Amphoric ~ characteristic of a sound made by blowing across the mouth of a bottle. As in: She helped him up, taking note of his amphoric breathing.

Rime ~ frost formed on cold objects. As in: The rime on the window pane obscured the source of the rosy light.

Pareidolia ~ the imagined perception of a pattern or meaning where it does not actually exist. As in: Her shock stemmed from the most human of experiences, a common case of pareidolia.

Misogamy ~ the hatred of marriage. As in: The open bar helped to quell his misogamy.

Lambent ~ running or moving lightly over a surface. As in: Lambent flames were all that remained of the night’s inferno.

Pooter ~ A suction bottle for collecting insects and other small invertebrates. As in: I caught a wicked-cool beetle in my pooter.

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Nine Years Blogging

Photo by from Pexels

This week marks my blog’s ninth birthday!

Happy birthday little blog.

What a year it’s been. I finished my manuscript (after nine long years of work) in December of last year. I found myself a super awesome agent in January. In June he called to tell me that he sold the book. In July I got to attend the Squaw Valley Community of Writers, still high on the news that my book would be published. And with any luck, I’ll be wrapping up a second draft of my second book by the end of this month. Whew.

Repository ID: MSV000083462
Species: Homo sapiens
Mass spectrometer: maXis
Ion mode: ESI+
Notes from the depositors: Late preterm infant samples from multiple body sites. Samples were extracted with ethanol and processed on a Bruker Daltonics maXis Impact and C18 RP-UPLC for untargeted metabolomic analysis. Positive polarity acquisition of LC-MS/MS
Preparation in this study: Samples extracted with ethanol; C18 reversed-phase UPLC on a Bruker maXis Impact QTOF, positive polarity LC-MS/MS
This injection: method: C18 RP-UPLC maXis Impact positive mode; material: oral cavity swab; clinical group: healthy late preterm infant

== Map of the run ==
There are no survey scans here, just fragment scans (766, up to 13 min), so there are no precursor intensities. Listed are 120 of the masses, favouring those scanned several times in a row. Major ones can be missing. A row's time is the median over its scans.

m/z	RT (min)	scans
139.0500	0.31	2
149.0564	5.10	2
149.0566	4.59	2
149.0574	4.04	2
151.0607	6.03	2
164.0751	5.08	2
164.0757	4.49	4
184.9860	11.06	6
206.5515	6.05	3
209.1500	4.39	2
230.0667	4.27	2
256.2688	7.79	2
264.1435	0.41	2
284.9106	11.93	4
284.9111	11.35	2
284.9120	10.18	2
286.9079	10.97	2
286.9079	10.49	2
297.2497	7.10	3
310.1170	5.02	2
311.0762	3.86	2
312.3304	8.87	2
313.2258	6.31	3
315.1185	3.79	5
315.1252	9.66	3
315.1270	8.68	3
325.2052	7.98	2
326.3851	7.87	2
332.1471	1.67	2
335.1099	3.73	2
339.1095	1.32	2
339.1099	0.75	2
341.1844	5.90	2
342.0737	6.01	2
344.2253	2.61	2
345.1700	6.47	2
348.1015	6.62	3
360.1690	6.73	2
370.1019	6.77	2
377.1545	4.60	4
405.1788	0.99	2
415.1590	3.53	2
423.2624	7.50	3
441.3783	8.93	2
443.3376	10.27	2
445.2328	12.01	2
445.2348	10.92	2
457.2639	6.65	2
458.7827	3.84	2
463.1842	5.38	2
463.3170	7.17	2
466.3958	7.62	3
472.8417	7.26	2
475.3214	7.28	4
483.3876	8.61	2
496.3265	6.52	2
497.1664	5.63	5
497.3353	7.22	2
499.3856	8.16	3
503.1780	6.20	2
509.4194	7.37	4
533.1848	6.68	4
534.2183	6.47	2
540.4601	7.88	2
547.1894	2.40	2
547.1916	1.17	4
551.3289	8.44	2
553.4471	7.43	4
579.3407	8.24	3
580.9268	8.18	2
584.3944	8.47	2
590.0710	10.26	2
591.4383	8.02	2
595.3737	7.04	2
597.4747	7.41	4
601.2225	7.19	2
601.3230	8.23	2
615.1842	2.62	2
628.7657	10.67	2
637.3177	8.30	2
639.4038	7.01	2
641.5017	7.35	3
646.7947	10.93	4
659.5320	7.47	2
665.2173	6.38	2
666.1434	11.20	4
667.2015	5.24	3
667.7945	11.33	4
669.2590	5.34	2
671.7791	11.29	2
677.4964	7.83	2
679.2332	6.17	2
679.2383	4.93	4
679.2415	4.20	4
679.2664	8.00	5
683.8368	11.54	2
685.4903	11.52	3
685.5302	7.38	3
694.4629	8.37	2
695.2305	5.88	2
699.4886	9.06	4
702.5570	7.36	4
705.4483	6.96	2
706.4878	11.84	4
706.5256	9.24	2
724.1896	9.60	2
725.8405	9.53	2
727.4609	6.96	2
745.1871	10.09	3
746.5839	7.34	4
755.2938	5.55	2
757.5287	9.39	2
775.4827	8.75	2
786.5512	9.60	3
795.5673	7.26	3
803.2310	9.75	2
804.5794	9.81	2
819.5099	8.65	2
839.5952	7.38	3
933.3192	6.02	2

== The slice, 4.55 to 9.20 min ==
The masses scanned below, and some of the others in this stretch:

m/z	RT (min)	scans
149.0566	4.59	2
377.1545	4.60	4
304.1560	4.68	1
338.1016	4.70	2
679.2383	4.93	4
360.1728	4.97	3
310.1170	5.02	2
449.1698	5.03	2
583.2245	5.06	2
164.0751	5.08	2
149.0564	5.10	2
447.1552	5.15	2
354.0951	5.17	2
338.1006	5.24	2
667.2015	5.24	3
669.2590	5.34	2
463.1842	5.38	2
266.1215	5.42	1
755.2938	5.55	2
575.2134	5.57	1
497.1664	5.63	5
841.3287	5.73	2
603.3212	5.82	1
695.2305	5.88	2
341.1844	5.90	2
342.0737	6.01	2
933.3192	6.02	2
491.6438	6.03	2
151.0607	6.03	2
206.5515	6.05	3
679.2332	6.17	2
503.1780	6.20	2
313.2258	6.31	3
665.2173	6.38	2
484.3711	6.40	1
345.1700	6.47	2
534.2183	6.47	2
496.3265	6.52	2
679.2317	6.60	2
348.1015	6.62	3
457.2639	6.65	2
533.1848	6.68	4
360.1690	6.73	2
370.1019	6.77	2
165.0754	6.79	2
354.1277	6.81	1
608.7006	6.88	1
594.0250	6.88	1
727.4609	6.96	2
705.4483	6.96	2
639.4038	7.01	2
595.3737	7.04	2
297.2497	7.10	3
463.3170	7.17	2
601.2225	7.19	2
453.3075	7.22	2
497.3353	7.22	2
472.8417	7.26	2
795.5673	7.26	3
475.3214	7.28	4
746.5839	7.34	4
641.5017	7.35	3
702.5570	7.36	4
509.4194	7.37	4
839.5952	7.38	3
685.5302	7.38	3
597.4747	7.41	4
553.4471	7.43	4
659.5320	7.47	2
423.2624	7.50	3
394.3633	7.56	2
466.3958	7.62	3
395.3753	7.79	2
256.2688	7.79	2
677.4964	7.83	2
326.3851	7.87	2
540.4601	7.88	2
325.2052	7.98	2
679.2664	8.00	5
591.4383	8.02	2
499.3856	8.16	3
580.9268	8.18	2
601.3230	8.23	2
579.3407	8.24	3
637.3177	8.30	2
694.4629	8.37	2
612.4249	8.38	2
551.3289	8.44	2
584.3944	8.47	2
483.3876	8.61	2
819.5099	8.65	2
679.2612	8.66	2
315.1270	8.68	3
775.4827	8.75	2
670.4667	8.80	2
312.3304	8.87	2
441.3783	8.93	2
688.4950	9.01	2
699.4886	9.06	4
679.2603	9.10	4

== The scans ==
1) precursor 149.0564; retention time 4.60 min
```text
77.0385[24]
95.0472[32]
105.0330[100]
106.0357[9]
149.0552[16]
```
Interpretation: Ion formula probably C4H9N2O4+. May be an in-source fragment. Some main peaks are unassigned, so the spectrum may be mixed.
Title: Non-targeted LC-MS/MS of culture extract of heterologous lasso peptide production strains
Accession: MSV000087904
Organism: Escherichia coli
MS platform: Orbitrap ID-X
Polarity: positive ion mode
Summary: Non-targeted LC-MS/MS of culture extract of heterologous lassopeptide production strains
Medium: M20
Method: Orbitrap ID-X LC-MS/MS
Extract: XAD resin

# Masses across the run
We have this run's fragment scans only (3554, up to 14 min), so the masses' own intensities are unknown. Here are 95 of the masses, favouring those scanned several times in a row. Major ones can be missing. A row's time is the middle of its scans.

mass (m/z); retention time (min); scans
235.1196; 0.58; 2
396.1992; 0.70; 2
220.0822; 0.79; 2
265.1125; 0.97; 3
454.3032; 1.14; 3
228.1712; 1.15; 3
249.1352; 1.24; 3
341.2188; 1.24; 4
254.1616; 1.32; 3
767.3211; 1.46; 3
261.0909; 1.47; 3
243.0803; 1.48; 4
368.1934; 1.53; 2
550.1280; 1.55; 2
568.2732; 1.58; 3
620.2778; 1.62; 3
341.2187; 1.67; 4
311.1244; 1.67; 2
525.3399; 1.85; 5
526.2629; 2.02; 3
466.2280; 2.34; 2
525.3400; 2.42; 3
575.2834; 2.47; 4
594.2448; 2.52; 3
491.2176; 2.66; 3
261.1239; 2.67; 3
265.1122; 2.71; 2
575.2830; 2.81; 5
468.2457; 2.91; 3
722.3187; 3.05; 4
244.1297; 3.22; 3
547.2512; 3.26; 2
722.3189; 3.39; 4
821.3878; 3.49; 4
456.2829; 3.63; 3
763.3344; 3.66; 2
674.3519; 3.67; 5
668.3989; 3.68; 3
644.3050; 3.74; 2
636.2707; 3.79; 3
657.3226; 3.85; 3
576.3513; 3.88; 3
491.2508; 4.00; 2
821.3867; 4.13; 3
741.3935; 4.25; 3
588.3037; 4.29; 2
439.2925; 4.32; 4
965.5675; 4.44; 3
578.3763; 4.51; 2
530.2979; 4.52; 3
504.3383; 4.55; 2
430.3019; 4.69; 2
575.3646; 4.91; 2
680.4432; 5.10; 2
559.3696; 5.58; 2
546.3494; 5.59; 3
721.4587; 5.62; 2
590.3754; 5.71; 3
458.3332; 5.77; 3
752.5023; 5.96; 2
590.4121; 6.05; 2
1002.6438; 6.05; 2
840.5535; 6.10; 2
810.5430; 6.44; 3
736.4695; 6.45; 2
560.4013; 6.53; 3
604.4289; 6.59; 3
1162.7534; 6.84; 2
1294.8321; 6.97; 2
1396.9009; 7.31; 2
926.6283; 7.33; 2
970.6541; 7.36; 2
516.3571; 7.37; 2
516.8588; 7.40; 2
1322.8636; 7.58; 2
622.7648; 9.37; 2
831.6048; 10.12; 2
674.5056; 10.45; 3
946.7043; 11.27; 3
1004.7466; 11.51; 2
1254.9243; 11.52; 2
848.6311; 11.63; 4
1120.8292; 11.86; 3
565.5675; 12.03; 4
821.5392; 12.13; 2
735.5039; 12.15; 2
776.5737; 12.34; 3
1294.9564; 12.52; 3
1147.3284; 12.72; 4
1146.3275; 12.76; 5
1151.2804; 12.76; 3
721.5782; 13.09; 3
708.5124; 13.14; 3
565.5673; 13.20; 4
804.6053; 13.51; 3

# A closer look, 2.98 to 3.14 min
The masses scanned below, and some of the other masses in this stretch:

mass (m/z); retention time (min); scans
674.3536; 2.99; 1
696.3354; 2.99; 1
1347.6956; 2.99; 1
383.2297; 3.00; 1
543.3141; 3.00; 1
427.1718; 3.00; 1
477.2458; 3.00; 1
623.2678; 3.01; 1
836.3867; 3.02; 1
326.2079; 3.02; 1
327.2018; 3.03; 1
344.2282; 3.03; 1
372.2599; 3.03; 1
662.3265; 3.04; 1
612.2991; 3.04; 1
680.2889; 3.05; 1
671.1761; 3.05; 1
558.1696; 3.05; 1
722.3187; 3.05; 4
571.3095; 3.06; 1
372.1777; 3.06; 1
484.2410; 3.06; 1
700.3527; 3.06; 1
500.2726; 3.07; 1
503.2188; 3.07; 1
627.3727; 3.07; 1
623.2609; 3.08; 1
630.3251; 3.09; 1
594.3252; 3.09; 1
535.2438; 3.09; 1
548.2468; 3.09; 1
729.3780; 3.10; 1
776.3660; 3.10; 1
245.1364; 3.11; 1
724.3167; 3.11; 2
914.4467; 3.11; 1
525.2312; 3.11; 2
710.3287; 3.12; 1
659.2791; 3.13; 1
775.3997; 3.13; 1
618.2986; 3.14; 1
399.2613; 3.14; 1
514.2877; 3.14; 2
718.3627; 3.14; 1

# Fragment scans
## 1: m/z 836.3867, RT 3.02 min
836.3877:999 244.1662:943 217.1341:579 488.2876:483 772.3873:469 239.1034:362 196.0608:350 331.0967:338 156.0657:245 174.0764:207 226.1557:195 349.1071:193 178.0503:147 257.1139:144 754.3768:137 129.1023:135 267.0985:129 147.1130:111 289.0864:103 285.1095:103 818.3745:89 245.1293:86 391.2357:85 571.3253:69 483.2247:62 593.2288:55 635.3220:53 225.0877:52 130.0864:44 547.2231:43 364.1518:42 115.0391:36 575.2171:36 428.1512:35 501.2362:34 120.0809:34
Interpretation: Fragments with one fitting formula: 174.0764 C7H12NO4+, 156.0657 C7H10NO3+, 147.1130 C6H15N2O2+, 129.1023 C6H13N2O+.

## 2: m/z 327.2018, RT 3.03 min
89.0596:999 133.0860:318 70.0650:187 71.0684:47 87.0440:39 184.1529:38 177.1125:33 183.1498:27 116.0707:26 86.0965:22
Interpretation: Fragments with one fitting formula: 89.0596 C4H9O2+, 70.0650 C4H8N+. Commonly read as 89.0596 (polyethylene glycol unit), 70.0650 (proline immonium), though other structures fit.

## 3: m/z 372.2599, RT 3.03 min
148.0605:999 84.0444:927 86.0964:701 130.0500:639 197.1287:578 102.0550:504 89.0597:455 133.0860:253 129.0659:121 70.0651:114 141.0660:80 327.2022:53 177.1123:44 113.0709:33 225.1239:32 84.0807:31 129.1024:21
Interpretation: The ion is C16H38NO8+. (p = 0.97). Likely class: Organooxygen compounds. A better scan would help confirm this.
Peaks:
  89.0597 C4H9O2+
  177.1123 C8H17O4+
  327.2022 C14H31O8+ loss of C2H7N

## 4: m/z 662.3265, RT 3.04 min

It seems like a good time to thank you all for being with me on this journey. I have really come to love blogging, and have made some friends I hold in high regard despite the fact that I’ve never actually met them IRL. You know who you are. Because you rock.

What’s Next?

There are a few things on the horizon.

For starters, the book. My publisher wants it to be a spring book, and they already had their 2019 books lined up, so it won’t be coming out until spring of 2020, which feels like a LONG way off, but it will come. And I will be sure to tell you all about this crazy world of publishing as things progress.

Second, I’m going to be revamping the blog. The new design won’t go live until I have a book cover design (and I really don’t know when that will be), but it’s in the works. Stay tuned.